The burden of survival, borne by a generation

Leslie Brody is the author of the memoir "Red Star Sister: Between Madness and Utopia."

"Great Neck" is a big, brilliant, social novel swarming with laments. So many, I wonder whether Jay Cantor, having handed off the weight, is sitting up yet, sipping a little consomme. His book traverses several decades, opening in 1978, as six childhood friends from Great Neck, Long Island, reunite in a courtroom. One of them, Beth Kaplan, has been accused of setting bombs a decade earlier to protest the U.S. involvement in Vietnam. Now, 10 years later, she seems a casualty of bad timing, the float that arrives long after the parade has passed.

This sense of how history can strand a person is one of Cantor's accomplishments. As Beth's trial commences, Jimmy Carter is president and Ronald Reagan's around the corner. The friends are all in their 30s and, apart from Beth (who views conventional society as a dot on the far horizon), trying and failing in marriages and professions. Vietnam has been over for three years. The Second World War ended just before they were born, its lost Jews, like an army of dybbuks, inhabiting Beth and her friends.

Through Cantor's lens, the Great Neck in which Beth and her friends grow up looks like a map of a diaspora: artists this way; the poor, exiles and Displaced Persons that way; the road to the garment district over there; this road to the couch; this direction, ladies and gentleman, to forget the gas if you can.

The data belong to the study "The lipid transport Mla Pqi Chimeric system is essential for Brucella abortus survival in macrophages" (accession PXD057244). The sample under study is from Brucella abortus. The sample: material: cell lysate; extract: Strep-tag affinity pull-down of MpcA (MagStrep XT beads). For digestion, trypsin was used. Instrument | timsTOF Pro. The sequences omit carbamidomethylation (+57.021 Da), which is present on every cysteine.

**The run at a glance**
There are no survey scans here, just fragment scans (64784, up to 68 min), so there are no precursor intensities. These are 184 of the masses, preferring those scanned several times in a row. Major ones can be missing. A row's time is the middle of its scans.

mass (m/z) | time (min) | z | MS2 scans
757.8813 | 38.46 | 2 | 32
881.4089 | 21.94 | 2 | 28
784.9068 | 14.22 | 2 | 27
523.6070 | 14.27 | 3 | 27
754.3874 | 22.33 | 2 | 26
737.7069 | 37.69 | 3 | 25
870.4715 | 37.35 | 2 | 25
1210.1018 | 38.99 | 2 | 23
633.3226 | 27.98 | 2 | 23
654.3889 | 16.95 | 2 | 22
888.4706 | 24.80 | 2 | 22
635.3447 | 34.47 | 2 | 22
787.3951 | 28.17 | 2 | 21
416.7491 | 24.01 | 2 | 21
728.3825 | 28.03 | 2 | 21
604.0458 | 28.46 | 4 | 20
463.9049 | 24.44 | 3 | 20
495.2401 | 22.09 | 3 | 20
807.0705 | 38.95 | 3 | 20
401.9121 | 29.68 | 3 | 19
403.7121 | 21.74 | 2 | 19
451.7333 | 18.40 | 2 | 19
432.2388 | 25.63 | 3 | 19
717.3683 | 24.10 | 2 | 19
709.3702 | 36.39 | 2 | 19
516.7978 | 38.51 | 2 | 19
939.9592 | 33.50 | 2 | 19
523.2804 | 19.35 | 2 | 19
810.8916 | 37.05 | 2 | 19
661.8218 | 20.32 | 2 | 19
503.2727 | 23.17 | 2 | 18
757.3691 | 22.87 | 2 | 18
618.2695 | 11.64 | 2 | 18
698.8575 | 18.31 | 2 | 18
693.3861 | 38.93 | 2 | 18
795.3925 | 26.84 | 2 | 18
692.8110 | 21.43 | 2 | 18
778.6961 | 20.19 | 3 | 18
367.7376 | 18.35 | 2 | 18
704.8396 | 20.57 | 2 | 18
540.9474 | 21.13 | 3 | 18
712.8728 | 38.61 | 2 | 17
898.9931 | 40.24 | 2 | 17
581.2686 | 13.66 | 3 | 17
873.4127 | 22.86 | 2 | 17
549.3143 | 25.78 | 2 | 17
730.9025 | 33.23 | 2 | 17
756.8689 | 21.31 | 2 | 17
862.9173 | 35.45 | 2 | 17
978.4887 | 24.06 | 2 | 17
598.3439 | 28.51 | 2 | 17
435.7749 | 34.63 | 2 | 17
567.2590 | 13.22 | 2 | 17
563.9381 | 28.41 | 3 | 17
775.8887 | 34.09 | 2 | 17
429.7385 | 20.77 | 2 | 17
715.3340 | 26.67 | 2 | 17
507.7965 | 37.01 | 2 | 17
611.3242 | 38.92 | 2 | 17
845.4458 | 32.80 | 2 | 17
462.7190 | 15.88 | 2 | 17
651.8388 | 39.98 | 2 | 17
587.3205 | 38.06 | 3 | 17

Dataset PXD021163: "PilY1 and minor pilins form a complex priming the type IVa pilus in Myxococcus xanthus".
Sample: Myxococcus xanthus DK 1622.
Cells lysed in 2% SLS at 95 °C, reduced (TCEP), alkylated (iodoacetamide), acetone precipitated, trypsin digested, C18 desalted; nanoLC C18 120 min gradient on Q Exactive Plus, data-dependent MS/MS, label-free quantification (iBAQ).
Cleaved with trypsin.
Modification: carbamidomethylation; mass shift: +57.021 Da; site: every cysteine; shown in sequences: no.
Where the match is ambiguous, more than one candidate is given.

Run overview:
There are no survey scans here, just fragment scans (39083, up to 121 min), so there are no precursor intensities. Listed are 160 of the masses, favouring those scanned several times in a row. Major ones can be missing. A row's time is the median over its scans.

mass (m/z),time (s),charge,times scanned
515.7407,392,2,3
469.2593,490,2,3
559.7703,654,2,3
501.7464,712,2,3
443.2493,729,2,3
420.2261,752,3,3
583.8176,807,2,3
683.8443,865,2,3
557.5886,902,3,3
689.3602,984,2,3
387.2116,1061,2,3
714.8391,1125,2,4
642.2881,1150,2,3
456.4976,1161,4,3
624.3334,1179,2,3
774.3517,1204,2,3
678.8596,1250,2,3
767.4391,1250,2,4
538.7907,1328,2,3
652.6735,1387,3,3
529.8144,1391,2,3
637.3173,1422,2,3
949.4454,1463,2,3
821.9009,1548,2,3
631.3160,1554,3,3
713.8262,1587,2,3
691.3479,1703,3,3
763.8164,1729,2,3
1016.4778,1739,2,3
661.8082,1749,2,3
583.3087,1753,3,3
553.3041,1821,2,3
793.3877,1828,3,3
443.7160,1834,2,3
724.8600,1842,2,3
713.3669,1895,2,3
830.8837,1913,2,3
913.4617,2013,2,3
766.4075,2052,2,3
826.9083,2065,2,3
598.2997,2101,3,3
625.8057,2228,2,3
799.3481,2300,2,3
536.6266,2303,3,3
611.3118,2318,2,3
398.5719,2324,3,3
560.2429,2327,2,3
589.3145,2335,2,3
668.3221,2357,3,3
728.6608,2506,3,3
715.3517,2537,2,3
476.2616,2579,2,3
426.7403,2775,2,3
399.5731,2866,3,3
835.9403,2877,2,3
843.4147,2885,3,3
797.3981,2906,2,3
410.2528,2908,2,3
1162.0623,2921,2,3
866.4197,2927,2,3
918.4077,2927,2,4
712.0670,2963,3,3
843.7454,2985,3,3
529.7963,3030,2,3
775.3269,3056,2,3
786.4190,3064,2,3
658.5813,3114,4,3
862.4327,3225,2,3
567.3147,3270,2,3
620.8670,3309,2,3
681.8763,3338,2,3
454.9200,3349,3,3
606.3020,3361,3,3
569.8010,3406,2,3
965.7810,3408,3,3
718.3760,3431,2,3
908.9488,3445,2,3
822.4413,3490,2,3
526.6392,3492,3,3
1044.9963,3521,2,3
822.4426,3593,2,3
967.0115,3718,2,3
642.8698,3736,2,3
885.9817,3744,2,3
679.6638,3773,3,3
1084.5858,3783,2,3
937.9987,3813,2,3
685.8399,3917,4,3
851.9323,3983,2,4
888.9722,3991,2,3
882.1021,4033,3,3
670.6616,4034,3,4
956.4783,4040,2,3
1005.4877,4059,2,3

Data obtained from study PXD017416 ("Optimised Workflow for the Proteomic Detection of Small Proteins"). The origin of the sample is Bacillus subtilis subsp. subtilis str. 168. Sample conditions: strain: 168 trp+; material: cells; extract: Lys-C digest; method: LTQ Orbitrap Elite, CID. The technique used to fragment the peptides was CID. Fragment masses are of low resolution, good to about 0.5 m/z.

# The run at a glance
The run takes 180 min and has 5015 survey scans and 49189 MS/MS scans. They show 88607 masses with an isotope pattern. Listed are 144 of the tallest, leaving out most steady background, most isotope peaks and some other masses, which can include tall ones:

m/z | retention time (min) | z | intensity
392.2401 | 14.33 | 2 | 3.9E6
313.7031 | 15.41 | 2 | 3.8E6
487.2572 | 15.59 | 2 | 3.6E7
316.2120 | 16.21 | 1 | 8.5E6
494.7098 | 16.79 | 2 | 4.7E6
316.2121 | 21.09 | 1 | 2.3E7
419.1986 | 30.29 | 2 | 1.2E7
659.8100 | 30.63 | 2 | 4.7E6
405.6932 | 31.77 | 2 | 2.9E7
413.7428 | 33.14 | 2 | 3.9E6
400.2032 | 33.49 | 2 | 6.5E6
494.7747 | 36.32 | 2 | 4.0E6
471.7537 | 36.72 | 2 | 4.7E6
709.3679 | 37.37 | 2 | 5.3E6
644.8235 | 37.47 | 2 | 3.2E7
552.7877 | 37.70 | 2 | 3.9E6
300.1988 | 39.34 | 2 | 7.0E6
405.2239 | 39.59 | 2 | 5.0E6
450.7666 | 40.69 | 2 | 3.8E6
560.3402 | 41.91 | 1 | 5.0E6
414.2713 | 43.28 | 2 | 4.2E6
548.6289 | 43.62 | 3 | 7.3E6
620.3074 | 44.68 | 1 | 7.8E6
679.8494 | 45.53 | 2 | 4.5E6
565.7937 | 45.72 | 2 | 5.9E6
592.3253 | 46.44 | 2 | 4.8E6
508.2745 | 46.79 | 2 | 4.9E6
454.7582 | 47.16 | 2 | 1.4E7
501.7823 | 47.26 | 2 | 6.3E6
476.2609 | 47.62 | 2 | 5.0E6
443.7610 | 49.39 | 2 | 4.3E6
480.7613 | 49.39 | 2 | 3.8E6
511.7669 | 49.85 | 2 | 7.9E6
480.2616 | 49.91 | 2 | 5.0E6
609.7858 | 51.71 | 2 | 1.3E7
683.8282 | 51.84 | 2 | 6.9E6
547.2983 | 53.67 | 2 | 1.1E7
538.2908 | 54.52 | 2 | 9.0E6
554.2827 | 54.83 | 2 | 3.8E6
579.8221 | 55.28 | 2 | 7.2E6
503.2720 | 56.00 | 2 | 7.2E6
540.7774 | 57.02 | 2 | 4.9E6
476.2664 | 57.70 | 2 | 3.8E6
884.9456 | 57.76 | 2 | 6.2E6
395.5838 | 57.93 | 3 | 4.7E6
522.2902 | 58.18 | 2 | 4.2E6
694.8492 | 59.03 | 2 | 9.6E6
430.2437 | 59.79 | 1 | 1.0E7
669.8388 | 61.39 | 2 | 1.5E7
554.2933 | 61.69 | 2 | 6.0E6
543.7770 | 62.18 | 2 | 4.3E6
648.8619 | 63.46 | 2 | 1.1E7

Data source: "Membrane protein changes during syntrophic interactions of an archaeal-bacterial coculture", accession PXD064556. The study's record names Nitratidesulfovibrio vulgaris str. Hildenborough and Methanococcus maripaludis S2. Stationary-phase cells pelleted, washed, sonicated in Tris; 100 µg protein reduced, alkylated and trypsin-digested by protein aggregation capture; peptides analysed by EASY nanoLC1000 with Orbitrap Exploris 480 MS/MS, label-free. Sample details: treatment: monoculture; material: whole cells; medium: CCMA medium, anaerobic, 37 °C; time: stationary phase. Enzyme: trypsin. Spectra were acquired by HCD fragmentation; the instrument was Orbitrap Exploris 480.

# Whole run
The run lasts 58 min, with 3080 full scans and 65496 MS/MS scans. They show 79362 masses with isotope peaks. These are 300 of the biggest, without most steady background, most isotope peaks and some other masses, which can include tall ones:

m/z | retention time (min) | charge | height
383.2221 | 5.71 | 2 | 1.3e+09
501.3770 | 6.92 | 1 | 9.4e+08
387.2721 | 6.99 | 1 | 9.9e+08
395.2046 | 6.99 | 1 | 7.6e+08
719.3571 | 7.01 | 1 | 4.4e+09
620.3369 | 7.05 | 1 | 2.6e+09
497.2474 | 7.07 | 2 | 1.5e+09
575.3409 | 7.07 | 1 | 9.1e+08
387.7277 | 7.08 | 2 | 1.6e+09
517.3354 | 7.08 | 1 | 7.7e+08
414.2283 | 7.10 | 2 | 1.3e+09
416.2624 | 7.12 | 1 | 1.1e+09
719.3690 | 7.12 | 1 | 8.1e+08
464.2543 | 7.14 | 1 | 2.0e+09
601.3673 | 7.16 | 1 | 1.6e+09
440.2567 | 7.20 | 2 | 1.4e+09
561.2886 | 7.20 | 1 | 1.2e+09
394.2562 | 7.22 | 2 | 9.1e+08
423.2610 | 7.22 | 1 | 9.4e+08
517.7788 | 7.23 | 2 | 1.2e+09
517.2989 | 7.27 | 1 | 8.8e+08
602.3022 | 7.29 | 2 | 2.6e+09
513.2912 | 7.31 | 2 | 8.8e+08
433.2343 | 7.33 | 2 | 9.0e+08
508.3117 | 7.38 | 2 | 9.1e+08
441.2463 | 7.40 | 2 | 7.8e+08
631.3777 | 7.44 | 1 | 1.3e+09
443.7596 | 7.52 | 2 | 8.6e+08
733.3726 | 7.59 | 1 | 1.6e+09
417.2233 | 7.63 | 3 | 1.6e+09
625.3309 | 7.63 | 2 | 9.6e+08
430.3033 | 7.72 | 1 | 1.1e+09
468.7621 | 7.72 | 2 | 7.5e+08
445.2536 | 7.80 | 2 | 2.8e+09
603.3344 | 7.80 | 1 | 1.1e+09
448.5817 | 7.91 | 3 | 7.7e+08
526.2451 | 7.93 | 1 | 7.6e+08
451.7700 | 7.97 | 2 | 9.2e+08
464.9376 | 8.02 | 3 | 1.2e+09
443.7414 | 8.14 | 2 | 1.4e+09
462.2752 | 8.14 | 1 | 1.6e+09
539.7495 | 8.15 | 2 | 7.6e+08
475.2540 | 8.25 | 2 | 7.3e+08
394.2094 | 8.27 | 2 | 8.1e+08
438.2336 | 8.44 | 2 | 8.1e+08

It is an outpost in which baseball is a religion, psychiatry is a religion, making money is a religion, socialism a dying god and new varieties of Judaism are budding. It is a place where Holocaust survivors seek refuge, bob up and barely survive.

Finally, it's a place where Beth and her young friends come to feel responsible for racism and war, and, if not consciously, for the deaths of millions of European Jews who died before they were born, then for the protection and comfort of those who are trying to move on. "Once the tattoos meant we weren't human, but animals. Now, not humans, but angels," one survivor says.

Beth and her friends forge their powerful and unifying bond in 1963, when one boy, older than the others, is murdered while registering voters in Mississippi. The others, still in junior high, pledge their lives to do acts of justice in his name. One friend will grow up to defend death row convicts (and Beth in her trial); another becomes a doctor on skid row; another a social historian; another ends up an aesthete, flailing about. Each of them full of passion, then doubt, then rage.

Cantor pops from one character's mind to another. Often, you feel you are in the middle of a round of voices, multiplied streams of consciousness, fast and furious, a technique perhaps dizzying at first but ultimately profoundly satisfying. There is a feeling throughout of simultaneity, of lives, decades apart, overlapping and converging. Each character in his or her own way is caught between unpicked knots and the panic of an ultra-examined life. Cantor does with language what a geologist does with transparencies, setting one page upon the other, so you see through a tunnel of time. He is, let it be said, taken with illustrations, literary and artistic.